Everybody's Philosophical Counselling

Everybody's Philosophical Counselling

by

Shlomit C. Schuster



When Socrates stated that the unexamined life was not worth living, it seems
that he meant not just his own life or that of his family members, and not
just the lives of the elite nor his fellow philosophers, but the lives of
the timeless, universal crowd of people called humanity.

Whereas it is customary for most of the world population today to have their
lives and selves examined by psychologists, the idea that one can examine
oneself with the help of a philosopher as counsellor is still as
revolutionary today as it was in Socrates' day.

Socrates' example has been in many ways a guide for philosophers throughout
the ages. In the examination of life philosophers have always been in one
sense or another imitating him. However, person to person exchange in
examining life has curiously enough disappeared, and instead academic
discourse and the scholarly paper have become the accepted means to such
analyses.

In the last fifty years psychologists have come to believe either that
philosophy is dangerous in and for their profession or that they should use
it in their various treatments. During the 1970s, more psychiatrists,
psychologists and other mental health workers became interested in doing
philosophy, especially existentialism and phenomenology, as an integral part
of their therapeutic vocation. Perhaps encouraged by this interest in
philosophical knowledge and skills, some philosophers have finally taken a
stand and have begun to help people to think through matters of daily life.

In 1981, the German philosopher Dr. Gerd B. Achenbach was the first who
opened, what he calls, a philosophical praxis. In a pleasant office, in the
forest-surrounded Bergisch-Gladbach, near Köln, Achenbach, began receiving
those searching for a certain kind of guidance. Some of his clients - or
visitors in Achenbach's terminology - had already tried everything that
today's society offers as solace for anxieties, suffering, and existential
questions. After the psychoanalyst, guru, astrologer, and the New Age
workshop, they arrived for help at the praxis of a sympathetically listening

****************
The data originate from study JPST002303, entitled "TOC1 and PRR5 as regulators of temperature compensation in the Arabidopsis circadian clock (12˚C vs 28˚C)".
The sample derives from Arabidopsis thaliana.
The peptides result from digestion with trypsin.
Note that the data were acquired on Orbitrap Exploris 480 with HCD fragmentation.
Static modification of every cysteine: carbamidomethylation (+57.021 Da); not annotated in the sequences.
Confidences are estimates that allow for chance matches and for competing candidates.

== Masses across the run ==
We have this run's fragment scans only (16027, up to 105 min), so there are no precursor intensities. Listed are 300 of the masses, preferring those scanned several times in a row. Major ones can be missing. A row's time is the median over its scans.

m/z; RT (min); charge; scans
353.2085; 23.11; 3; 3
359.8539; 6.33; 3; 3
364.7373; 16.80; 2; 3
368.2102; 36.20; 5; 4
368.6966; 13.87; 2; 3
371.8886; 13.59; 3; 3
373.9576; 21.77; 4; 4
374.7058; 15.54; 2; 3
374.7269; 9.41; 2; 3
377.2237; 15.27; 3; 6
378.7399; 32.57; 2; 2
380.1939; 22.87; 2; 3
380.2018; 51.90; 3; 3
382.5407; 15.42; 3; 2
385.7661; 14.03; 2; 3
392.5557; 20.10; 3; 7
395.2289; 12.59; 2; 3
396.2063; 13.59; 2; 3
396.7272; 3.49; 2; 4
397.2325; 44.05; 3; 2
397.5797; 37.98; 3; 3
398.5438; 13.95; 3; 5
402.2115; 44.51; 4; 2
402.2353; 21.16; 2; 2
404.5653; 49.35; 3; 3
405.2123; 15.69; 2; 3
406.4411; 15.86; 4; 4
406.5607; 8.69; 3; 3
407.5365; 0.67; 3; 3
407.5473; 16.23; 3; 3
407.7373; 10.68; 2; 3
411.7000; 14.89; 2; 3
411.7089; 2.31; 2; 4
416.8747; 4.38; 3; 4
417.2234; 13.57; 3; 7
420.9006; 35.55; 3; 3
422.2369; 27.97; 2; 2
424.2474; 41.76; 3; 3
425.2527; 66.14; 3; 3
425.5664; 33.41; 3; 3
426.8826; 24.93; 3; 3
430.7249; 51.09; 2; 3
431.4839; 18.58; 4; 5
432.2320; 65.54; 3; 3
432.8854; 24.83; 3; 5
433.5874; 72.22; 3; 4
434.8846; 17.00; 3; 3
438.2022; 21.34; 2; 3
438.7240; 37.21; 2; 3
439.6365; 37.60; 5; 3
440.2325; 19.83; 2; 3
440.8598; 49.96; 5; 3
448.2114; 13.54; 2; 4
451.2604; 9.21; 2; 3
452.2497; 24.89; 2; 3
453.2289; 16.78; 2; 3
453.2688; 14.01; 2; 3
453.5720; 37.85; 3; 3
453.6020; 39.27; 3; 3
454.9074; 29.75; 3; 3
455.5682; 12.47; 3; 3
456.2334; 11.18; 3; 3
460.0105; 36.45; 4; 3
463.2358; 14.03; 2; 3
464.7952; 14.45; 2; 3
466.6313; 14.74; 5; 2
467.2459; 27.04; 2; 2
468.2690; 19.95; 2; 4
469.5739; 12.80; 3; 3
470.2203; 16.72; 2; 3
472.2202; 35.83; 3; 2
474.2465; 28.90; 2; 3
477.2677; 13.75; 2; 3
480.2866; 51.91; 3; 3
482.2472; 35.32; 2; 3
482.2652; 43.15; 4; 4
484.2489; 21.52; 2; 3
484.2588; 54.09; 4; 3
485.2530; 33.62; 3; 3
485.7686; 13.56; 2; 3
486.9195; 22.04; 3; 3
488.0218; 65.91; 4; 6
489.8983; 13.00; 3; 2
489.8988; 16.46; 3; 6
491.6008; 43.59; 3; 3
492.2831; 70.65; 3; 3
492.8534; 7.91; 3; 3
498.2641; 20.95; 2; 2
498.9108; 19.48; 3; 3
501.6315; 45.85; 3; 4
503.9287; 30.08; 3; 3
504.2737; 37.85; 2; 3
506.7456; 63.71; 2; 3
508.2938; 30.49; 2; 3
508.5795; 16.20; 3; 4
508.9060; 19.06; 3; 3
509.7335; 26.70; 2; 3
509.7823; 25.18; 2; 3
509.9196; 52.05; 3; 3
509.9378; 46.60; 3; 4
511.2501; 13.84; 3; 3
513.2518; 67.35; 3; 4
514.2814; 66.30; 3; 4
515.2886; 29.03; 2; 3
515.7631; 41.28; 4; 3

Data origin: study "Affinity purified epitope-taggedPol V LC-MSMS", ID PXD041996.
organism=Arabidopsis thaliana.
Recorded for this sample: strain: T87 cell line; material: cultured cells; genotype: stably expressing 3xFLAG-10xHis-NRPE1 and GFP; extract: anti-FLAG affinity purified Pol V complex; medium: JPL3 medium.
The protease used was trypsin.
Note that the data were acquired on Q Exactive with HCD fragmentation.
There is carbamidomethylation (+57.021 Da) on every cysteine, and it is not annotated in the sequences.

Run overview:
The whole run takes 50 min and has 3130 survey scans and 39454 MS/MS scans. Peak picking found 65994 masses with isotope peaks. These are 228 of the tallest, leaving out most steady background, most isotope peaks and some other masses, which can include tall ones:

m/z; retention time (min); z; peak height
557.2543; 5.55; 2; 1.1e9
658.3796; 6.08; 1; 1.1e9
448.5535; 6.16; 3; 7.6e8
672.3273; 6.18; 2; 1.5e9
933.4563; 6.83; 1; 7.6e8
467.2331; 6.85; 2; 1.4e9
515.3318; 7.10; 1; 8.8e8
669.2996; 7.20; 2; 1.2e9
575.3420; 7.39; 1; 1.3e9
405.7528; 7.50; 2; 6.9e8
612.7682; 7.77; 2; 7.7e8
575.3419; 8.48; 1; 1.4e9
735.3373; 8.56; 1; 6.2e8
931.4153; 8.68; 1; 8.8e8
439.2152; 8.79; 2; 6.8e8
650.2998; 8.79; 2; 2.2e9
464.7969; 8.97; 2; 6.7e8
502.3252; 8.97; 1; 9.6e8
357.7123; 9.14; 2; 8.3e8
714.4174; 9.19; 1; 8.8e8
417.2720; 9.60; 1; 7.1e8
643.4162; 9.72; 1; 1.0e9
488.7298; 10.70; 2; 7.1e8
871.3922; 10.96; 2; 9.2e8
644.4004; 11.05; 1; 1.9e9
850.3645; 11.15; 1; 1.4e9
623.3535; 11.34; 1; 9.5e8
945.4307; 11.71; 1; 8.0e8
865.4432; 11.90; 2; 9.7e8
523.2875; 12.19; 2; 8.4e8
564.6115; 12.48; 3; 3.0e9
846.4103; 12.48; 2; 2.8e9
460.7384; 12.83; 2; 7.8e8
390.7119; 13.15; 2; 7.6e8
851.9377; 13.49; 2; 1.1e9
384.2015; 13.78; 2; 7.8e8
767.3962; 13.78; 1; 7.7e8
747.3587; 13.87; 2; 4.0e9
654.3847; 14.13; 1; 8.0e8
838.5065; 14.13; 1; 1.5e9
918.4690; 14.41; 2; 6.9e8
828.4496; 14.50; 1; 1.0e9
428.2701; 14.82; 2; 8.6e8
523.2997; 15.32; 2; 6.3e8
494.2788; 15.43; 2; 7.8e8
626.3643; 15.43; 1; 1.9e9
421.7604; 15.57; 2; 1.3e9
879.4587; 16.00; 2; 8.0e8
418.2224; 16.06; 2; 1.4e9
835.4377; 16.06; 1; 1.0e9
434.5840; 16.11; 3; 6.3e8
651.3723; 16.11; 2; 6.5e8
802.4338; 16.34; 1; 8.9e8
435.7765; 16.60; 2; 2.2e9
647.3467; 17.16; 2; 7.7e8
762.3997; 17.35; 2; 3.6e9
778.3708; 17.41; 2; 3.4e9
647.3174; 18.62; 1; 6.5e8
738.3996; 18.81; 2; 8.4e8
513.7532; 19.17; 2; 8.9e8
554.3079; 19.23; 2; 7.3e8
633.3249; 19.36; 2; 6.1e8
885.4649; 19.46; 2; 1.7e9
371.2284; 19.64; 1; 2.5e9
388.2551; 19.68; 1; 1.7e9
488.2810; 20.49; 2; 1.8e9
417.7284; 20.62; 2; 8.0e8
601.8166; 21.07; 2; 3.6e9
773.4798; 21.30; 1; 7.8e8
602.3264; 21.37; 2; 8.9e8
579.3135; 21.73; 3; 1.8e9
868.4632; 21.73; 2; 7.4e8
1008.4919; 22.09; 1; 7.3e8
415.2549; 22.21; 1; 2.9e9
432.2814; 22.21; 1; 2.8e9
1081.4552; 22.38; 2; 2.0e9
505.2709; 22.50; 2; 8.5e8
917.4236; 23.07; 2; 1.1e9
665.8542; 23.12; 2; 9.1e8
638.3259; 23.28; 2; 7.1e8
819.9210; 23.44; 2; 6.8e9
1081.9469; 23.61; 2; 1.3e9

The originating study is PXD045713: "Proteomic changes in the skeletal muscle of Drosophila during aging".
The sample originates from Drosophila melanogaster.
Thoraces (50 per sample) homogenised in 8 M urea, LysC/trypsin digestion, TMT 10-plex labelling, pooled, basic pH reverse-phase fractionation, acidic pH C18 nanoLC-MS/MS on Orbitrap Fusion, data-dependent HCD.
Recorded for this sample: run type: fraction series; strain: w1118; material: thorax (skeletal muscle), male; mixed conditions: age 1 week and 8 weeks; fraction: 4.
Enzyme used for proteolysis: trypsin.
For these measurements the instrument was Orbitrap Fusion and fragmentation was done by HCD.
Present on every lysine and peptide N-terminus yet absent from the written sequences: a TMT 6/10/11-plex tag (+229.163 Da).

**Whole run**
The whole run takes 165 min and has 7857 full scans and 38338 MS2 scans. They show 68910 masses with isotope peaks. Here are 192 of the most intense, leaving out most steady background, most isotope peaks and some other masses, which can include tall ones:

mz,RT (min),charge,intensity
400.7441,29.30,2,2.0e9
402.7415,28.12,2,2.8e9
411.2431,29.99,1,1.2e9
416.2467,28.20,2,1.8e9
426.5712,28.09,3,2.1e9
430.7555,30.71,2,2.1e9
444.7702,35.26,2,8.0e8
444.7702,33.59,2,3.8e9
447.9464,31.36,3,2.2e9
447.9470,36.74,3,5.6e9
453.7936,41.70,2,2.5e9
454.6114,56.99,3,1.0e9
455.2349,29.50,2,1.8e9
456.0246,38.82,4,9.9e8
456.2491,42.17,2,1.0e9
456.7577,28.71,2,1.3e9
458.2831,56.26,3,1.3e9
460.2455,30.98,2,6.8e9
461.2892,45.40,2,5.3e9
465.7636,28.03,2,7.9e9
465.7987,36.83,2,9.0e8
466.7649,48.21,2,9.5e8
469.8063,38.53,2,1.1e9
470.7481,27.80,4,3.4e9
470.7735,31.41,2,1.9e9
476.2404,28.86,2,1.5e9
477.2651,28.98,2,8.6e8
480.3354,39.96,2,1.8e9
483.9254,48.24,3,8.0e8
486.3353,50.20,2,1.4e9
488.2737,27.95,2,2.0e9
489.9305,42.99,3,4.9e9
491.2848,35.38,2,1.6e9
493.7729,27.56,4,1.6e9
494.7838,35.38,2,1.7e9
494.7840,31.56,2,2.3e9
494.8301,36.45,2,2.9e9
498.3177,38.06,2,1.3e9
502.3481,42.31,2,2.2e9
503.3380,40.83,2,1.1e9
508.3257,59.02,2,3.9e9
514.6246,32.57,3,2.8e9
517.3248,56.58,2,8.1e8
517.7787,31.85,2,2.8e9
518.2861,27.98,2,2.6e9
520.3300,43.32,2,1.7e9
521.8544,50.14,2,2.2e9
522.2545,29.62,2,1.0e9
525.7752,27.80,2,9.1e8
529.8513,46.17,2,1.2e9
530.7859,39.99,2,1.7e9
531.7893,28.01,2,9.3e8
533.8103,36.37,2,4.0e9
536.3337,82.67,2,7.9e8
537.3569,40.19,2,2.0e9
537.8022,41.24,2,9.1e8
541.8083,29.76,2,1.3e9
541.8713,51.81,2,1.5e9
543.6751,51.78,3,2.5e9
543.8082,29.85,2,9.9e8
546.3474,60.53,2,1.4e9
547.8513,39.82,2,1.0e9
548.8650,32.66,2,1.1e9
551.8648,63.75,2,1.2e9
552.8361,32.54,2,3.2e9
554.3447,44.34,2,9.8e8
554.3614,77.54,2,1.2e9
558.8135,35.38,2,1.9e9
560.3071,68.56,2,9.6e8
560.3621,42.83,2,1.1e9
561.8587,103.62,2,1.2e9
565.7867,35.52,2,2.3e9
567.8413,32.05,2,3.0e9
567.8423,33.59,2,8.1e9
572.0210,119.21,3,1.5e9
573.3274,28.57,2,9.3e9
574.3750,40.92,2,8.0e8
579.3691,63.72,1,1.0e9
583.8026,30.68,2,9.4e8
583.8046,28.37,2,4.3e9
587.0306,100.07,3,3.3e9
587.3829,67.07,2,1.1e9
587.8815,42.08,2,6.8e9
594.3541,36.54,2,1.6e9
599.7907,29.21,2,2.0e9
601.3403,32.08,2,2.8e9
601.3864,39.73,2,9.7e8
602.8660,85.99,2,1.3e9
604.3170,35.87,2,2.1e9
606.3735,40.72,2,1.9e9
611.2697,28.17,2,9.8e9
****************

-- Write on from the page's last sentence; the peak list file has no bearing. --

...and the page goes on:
skeptic. Achenbach's aim is to offer the public an alternative to
psychotherapy, but not an alternative therapy. Clinical diagnoses and
treatment, along the lines of the medical paradigm of therapy, are absent in
Achenbach's approach; even so, philosophical counselling can have
therapeutic results as well.

Achenbach resists turning his praxis idea into a method, and prefers to keep
the style of conversation indeterminate and open-ended. Nevertheless, one
can present descriptions, "road signs," that give directions to other
philosophers aiming to imitate his successful and responsible advice to
people searching for meaning or solutions in problematic situations. Of
these road signs, four basic ones are:

1. The sincere communication between the philosophical practitioner and
the visitor, based on a "beyond-method" method.
2. The importance of dialogue, as that which enlivens - and flows from
being.
3. "Auslegen" - a looking for explanations - in which the practitioner
becomes united with the problem, not by imparting his own understanding
of it, but by giving the visitor a fresh impulse to explain him or
herself.
4. The innovative component of dialogue, the element of wonder in
philosophical practice, which does not allow for fixed viewpoints,
standard attitudes or permanent solutions.

After the initial success of his praxis, Achenbach founded a society for
philosophical praxis in 1982. Through press, radio and T.V. reports,
Achenbach's counselling practice became so well known in Germany and beyond,
that philosophers inspired by his example opened offices in Canada, the
Netherlands, Norway, Austria, Switzerland and Israel. Philosophical practice
is now a growing international movement with practitioners also in Britain,
France, the USA, South-Africa, China, Taiwan and Australia. Societies for
philosophical practice flourish not only in Germany, but also in the
Netherlands, Britain, Canada, USA, and Israel. The third International
Conference on Philosophical Practice was held last August in New York, and
the fourth is planned for August 1998 in Germany.

With the growth of interest in philosophical praxis, so alternative
perspectives have emerged. Most significantly, the last few years have seen
the emergence of a form of philosophical practice which challenges the
critical and humanistic principles of Achenbach's original practice. Some
psychologists and other mental health workers, with supplementary degrees in
philosophy, seem to be trying to recover "lost territory" by calling their
therapy - "philosophy work" or "philosophical counselling". Counsellees
would therefore do well to ask their philosophical practitioner if he or she
is a member of a society for philosophical practice, and what the
practitioner means by "philosophical counselling." After all, why should
counsellees unknowingly place themselves into another kind of therapy?
Although there are some differences and debates about philosophical
counselling in the few philosophical counselling societies, the general
conception of philosophical counselling accepted by these societies is more
of less the same and at least in some part inspired by Achenbach's.

Since philosophical counselling is not a branch of psychotherapy, but an
independent dialogue between a philosopher and any person who is interested
in philosophy as a way of life, it is - so long as they are able to talk
rationally - a practice for everybody. One's interest in it does not depend
upon one's state of health.

Philosophical counsellors and the public have good reasons to disregard most
psychotherapeutic theories concerning the dangers of self-disclosure and